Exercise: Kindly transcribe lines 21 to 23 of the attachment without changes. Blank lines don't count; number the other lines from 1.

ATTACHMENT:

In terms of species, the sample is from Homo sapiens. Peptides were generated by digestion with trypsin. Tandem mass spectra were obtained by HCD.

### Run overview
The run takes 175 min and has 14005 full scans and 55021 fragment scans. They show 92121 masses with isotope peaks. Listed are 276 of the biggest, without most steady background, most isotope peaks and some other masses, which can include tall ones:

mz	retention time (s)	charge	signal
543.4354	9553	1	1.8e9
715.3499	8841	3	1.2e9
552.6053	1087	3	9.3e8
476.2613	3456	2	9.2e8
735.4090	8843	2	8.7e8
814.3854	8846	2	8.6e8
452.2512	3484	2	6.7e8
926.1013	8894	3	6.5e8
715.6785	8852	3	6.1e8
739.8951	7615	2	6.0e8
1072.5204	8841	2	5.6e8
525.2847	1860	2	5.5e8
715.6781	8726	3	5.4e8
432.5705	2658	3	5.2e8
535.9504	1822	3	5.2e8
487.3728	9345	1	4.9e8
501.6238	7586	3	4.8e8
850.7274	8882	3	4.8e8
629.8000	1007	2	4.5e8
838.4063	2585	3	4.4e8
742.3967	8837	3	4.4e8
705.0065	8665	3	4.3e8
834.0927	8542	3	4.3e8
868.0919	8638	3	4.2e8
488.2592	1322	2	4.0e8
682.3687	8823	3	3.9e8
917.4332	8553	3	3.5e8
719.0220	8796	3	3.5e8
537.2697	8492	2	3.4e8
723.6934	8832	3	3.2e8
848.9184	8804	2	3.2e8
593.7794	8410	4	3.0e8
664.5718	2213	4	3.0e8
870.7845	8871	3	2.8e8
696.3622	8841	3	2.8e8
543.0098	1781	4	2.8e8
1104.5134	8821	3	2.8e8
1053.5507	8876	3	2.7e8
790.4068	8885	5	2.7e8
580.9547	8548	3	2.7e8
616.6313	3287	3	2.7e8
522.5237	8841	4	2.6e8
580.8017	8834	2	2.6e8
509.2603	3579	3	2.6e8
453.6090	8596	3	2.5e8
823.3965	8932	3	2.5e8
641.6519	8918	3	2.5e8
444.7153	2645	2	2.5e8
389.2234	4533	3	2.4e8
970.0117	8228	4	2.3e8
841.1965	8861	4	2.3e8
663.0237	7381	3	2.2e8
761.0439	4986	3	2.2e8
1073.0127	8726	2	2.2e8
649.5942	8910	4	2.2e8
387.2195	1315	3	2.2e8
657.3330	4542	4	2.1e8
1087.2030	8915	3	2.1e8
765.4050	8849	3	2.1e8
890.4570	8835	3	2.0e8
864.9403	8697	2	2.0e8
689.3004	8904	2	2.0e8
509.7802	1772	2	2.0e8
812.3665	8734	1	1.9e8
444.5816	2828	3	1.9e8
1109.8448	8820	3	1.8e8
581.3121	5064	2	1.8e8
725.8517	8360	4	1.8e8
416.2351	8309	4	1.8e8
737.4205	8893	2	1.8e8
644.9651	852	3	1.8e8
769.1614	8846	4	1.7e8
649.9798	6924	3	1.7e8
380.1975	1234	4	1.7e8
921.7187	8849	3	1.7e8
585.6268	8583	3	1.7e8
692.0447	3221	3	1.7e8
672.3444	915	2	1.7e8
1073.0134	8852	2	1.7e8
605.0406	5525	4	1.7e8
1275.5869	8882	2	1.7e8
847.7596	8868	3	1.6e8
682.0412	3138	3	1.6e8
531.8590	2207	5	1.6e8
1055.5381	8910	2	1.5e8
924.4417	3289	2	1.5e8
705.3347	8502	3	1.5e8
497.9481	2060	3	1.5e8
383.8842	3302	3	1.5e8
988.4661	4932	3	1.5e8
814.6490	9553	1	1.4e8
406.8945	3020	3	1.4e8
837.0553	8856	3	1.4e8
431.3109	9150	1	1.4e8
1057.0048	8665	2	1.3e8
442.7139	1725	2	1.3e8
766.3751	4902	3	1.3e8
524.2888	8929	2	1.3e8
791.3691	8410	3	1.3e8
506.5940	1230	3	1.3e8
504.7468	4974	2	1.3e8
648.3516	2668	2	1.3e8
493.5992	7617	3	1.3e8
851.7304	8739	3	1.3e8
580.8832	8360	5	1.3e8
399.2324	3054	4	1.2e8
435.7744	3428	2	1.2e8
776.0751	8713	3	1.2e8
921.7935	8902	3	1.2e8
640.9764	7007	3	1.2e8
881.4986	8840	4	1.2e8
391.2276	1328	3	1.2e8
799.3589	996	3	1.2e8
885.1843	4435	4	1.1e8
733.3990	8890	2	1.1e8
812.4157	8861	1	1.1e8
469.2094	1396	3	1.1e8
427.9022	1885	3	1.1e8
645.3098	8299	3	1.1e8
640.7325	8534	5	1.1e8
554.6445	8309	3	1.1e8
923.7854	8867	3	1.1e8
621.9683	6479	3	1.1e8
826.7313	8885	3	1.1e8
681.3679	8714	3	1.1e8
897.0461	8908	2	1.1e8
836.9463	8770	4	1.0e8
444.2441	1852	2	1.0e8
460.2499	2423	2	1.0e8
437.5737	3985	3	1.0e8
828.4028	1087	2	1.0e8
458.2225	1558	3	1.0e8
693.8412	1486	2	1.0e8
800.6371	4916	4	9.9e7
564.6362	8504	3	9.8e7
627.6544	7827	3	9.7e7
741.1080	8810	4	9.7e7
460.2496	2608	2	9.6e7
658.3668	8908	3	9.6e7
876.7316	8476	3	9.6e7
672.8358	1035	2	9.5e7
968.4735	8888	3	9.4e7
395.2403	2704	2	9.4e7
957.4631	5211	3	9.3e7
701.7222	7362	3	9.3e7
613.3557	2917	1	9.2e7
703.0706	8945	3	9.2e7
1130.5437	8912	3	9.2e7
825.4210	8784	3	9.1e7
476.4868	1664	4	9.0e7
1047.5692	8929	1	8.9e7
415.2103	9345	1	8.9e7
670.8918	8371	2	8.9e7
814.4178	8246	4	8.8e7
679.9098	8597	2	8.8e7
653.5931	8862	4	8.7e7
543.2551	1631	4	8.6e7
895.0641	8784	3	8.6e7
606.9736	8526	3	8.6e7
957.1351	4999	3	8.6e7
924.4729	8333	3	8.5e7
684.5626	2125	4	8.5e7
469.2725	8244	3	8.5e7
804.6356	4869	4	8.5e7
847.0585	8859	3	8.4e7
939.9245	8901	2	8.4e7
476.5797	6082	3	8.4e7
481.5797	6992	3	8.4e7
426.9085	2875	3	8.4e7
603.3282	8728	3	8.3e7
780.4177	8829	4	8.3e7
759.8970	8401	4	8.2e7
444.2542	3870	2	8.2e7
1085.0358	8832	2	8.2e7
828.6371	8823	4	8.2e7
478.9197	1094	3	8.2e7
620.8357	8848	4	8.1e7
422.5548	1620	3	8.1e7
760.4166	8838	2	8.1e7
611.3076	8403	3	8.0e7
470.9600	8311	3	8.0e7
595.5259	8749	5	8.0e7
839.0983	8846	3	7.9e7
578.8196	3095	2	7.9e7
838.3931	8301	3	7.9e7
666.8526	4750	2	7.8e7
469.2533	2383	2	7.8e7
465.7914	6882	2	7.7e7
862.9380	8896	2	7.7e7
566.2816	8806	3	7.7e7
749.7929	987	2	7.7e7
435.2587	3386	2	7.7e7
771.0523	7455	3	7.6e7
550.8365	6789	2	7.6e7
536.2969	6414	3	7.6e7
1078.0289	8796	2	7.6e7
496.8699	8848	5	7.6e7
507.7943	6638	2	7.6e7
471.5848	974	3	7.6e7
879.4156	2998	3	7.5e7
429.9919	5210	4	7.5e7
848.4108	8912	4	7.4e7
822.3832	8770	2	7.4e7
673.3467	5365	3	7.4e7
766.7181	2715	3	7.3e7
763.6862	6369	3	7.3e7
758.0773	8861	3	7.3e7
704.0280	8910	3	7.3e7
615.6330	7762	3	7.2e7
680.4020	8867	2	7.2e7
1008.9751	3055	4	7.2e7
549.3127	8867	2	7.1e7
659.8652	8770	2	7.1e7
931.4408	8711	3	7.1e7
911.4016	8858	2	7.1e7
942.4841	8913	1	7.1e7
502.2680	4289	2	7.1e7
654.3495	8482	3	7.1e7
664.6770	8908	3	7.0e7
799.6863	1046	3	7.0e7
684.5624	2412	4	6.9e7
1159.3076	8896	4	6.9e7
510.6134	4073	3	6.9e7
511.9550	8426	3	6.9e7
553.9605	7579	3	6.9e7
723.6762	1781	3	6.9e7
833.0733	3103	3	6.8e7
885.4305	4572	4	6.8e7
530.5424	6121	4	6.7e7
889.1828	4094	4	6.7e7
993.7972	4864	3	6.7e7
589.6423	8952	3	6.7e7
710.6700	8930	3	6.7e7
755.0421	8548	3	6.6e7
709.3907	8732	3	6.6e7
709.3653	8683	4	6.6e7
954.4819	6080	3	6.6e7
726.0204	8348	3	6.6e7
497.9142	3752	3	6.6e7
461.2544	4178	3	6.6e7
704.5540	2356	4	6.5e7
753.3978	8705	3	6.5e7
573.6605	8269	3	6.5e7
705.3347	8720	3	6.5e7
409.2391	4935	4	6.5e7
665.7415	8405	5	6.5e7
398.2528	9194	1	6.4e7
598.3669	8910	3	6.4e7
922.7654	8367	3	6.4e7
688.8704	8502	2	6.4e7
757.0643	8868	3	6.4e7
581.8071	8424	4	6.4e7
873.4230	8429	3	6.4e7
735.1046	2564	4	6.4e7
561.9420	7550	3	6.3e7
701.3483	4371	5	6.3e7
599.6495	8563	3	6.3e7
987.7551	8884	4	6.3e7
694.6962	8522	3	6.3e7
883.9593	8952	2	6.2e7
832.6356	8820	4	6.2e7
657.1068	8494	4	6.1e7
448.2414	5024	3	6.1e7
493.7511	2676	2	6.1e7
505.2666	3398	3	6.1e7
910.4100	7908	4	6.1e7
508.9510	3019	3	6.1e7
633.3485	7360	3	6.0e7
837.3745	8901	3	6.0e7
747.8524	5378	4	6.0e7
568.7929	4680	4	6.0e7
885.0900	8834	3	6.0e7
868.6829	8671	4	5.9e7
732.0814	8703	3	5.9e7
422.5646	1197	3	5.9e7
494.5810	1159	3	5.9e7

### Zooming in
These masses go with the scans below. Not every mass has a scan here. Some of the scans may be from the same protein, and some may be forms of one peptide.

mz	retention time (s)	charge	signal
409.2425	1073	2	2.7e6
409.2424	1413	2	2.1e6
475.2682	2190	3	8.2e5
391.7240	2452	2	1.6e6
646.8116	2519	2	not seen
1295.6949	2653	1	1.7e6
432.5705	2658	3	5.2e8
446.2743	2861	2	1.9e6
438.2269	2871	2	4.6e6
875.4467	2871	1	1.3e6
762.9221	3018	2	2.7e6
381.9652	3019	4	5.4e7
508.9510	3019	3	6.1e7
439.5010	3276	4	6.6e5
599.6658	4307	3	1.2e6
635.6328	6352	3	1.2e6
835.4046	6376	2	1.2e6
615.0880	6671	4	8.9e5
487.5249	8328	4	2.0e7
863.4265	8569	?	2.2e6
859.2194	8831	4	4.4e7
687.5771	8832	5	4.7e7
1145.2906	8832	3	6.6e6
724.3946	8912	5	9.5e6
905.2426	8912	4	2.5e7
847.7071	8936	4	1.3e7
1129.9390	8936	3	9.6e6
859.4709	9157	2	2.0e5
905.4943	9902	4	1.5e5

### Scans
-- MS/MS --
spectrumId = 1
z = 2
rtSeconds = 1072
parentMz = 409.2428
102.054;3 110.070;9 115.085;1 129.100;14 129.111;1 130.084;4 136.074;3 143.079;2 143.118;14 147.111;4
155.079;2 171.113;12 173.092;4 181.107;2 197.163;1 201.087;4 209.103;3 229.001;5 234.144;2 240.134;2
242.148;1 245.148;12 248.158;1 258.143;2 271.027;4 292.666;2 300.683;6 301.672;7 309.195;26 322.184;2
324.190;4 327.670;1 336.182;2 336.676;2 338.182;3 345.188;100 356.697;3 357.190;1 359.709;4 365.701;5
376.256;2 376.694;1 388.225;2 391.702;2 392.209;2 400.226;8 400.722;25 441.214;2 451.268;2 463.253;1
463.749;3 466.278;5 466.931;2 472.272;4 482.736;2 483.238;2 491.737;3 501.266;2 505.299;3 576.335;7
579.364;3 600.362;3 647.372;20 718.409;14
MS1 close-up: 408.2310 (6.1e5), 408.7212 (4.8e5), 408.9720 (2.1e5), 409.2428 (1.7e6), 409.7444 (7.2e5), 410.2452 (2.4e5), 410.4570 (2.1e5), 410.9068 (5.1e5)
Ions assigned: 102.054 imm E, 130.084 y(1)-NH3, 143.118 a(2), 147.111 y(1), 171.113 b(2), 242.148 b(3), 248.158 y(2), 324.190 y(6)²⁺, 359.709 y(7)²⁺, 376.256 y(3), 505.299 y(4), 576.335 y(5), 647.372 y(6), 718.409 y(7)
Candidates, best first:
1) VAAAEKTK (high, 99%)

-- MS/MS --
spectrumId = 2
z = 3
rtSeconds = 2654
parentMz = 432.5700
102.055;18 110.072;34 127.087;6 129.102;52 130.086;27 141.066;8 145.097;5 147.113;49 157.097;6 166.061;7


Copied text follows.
501.6238	7586	3	4.8e8
850.7274	8882	3	4.8e8
629.8000	1007	2	4.5e8